Dallas Campus (Online)
Date of Award
Doctor of Education
Committee Chair or Primary Advisor
Second Committee Member or Secondary Advisor
Third Committee Member or Committee Reader
C. Dean Campbell
The recruitment and retention of faculty of color is a critical issue within higher education institutions, however, the research is lacking within community colleges. Community colleges enroll over half of all non-White students in higher education, more than any other type of higher education institution; however, the faculty do not reflect the student population. Faculty of color face potential suppression, omission, isolation, and lack of belonging. This study illuminated faculty of color’s experience at community colleges and the culture at community college for these faculty. In this qualitative, interpretative phenomenological study, the researcher explored the viewpoints of faculty of color regarding recruitment, retention, and academic climate at Texas community colleges, utilizing the first tenant of critical race theory, counter-storytelling, as the theoretical framework. Eight full-time faculty of color from Texas community colleges participated in this research, engaging in a semistructured interview of 18 open questions and five demographic questions. Each interview was then transcribed and coded to determine the reoccurring themes. The overall theme that was determined was a lack of intentionality, including a lack of follow-through and purposefully differentiating faculty of color for engagement, recruitment, hiring, and retention practices. Faculty of color are instead often homogenized and omitted within practices at community colleges.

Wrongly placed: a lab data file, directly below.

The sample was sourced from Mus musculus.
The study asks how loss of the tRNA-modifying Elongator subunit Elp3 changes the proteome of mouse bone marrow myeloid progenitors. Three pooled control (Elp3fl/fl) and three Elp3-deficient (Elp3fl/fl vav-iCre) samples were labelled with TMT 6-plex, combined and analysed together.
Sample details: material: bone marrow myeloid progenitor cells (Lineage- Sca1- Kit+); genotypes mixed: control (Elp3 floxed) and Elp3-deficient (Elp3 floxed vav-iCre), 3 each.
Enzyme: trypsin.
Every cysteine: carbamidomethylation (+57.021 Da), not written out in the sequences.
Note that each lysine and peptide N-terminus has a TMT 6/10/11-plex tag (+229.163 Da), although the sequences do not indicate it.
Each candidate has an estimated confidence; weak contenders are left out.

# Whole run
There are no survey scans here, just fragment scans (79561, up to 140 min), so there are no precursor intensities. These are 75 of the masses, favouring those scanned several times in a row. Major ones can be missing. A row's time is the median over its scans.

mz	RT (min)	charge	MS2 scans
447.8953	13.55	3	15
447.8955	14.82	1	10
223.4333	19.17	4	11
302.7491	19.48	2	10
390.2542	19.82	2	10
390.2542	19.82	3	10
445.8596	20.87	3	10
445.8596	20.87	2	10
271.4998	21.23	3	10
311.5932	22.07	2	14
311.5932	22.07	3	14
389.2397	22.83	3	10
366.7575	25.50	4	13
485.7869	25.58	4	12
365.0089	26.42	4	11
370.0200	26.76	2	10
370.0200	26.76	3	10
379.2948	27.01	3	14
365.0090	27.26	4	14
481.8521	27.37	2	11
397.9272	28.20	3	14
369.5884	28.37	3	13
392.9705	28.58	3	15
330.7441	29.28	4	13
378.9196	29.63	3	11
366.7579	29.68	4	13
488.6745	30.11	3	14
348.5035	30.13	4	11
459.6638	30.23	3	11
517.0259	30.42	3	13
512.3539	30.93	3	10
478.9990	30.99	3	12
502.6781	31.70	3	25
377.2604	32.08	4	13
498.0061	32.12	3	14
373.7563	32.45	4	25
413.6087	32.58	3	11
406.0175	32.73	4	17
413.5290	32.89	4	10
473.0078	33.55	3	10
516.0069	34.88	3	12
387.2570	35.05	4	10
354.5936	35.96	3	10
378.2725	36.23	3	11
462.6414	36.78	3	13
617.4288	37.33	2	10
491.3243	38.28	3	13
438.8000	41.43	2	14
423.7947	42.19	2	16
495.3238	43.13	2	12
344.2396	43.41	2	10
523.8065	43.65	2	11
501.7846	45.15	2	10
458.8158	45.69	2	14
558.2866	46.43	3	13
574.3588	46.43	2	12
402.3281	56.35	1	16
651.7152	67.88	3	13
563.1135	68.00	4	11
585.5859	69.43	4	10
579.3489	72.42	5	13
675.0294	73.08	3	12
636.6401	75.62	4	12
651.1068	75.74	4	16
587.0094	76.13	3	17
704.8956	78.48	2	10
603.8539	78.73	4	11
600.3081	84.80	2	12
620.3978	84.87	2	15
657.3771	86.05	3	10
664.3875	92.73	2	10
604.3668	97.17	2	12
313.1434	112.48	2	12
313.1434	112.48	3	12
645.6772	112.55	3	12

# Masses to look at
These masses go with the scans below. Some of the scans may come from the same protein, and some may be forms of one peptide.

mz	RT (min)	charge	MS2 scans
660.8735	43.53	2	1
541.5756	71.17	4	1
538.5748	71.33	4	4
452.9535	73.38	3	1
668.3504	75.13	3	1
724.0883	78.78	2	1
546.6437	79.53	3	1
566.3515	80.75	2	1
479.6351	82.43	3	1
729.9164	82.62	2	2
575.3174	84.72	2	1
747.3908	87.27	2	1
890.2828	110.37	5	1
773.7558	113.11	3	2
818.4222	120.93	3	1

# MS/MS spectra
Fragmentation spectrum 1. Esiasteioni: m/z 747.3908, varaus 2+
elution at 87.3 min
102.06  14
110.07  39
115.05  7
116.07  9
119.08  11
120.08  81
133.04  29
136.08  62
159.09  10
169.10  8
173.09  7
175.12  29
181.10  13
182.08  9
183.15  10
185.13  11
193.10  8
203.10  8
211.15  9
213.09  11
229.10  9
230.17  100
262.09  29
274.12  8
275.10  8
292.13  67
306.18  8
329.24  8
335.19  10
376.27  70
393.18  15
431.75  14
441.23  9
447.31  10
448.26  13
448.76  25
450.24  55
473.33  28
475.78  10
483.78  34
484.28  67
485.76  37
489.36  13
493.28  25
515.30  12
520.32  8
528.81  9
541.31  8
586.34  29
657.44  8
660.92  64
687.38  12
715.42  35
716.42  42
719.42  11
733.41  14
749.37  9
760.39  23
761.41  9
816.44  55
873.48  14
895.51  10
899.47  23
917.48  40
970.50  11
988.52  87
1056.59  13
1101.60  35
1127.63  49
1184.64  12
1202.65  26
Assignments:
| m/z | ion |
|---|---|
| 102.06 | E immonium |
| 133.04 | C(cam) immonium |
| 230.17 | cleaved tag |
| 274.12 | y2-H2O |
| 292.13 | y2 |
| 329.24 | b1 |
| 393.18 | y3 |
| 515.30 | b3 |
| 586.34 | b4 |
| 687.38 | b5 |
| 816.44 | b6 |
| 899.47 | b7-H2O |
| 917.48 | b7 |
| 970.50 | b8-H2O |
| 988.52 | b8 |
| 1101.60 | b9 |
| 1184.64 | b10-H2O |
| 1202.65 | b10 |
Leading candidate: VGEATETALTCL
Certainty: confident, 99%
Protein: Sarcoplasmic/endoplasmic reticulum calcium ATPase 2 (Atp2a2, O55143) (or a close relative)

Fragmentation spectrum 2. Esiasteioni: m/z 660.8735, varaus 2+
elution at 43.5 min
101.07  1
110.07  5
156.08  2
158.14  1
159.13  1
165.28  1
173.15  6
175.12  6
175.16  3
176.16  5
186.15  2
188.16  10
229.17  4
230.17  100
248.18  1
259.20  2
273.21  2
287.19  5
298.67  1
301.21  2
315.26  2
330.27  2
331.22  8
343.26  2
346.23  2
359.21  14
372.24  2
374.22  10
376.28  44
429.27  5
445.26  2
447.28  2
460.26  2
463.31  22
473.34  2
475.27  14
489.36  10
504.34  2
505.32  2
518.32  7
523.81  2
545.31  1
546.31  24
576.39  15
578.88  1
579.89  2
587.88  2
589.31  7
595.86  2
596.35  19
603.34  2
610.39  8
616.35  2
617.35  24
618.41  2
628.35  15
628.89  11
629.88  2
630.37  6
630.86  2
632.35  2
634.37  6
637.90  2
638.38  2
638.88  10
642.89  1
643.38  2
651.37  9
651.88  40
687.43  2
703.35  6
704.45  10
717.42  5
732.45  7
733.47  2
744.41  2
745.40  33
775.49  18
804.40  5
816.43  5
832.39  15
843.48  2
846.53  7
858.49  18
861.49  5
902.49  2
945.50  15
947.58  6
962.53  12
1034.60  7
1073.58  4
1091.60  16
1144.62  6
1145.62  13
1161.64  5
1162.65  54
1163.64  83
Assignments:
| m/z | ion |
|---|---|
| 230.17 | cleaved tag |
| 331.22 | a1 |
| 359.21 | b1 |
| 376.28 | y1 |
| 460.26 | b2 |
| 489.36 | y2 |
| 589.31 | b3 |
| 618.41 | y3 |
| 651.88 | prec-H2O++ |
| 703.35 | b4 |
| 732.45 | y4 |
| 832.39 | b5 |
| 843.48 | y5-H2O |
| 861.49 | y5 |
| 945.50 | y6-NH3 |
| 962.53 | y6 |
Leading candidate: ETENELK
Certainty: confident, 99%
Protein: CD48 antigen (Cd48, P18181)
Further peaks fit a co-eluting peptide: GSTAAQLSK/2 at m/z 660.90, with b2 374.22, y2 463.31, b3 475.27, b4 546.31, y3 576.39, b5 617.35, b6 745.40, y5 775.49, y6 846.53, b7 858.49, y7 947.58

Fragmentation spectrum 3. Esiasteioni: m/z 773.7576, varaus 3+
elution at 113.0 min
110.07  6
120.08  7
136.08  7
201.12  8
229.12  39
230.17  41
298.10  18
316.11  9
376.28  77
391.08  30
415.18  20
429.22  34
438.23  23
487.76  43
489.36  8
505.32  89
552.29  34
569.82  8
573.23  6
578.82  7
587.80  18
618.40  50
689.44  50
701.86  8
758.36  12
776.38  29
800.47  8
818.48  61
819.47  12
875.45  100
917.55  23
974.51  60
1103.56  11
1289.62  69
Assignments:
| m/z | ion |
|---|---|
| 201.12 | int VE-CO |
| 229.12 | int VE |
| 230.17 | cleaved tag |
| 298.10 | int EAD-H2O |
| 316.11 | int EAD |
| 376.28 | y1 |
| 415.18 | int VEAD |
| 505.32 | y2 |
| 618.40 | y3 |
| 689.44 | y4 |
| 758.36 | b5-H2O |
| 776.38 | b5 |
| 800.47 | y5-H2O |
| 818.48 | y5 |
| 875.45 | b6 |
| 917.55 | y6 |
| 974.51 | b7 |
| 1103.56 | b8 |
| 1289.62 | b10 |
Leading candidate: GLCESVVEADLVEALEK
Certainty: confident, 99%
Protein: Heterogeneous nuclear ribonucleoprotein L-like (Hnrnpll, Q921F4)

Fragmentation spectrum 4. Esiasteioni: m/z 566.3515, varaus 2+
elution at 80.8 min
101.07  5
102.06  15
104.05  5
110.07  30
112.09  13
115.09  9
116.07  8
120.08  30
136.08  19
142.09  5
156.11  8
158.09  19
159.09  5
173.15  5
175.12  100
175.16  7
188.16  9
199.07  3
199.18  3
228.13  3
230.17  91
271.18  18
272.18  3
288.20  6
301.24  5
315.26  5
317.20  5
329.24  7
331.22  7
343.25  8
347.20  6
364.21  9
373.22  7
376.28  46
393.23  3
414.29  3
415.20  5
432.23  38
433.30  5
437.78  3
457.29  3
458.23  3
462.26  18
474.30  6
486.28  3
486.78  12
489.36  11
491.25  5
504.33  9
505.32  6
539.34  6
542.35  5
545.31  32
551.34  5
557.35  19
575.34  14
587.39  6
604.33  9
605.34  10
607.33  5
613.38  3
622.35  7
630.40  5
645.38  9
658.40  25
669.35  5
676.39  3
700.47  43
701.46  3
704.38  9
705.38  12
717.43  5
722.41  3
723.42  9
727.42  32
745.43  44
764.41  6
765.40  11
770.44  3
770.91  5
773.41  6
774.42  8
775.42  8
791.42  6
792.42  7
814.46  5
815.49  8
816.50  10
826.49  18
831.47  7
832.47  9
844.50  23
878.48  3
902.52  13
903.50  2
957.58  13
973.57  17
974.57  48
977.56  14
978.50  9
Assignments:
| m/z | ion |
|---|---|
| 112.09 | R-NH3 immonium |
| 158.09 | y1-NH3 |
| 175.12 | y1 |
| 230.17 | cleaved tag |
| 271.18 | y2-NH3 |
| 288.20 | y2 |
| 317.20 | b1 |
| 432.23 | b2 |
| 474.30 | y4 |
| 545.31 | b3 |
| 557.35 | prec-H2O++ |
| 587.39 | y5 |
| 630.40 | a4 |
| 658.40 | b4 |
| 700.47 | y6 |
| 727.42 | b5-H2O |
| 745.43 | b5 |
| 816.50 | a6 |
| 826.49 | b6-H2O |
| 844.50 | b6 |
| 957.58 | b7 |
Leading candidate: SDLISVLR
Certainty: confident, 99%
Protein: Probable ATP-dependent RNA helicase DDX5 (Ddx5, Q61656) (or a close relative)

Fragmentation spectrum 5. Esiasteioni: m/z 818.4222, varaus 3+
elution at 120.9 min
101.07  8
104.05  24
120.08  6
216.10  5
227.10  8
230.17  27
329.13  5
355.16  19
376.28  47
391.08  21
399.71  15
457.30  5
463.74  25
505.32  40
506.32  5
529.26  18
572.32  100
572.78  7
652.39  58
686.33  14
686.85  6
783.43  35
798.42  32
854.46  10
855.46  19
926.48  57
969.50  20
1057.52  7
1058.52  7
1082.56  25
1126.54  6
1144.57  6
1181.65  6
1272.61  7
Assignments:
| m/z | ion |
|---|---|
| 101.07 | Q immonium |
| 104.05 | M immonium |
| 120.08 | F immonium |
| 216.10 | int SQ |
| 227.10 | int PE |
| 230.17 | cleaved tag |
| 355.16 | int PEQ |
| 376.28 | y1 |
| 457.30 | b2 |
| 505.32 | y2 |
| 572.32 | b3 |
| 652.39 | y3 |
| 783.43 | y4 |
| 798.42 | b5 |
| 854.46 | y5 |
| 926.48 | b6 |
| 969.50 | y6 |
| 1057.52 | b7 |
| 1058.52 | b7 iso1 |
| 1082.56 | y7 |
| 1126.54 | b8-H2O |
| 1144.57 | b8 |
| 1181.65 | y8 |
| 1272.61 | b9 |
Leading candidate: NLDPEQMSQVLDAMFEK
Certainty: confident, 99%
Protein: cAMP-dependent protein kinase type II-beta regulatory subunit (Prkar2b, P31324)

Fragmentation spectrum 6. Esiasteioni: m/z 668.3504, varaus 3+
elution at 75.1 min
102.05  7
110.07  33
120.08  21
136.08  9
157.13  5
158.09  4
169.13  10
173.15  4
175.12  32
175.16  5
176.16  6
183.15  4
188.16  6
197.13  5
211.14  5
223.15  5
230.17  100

Creative Commons License
This work is licensed under a Creative Commons Attribution-Noncommercial-No Derivative Works 4.0 License.
Graves, Caitlin Alexa, "Faculty of Color Viewpoints Regarding Recruitment, Retention, and Academic Climate at Texas Community Colleges" (2021). Digital Commons @ ACU, Electronic Theses and Dissertations. Paper 326.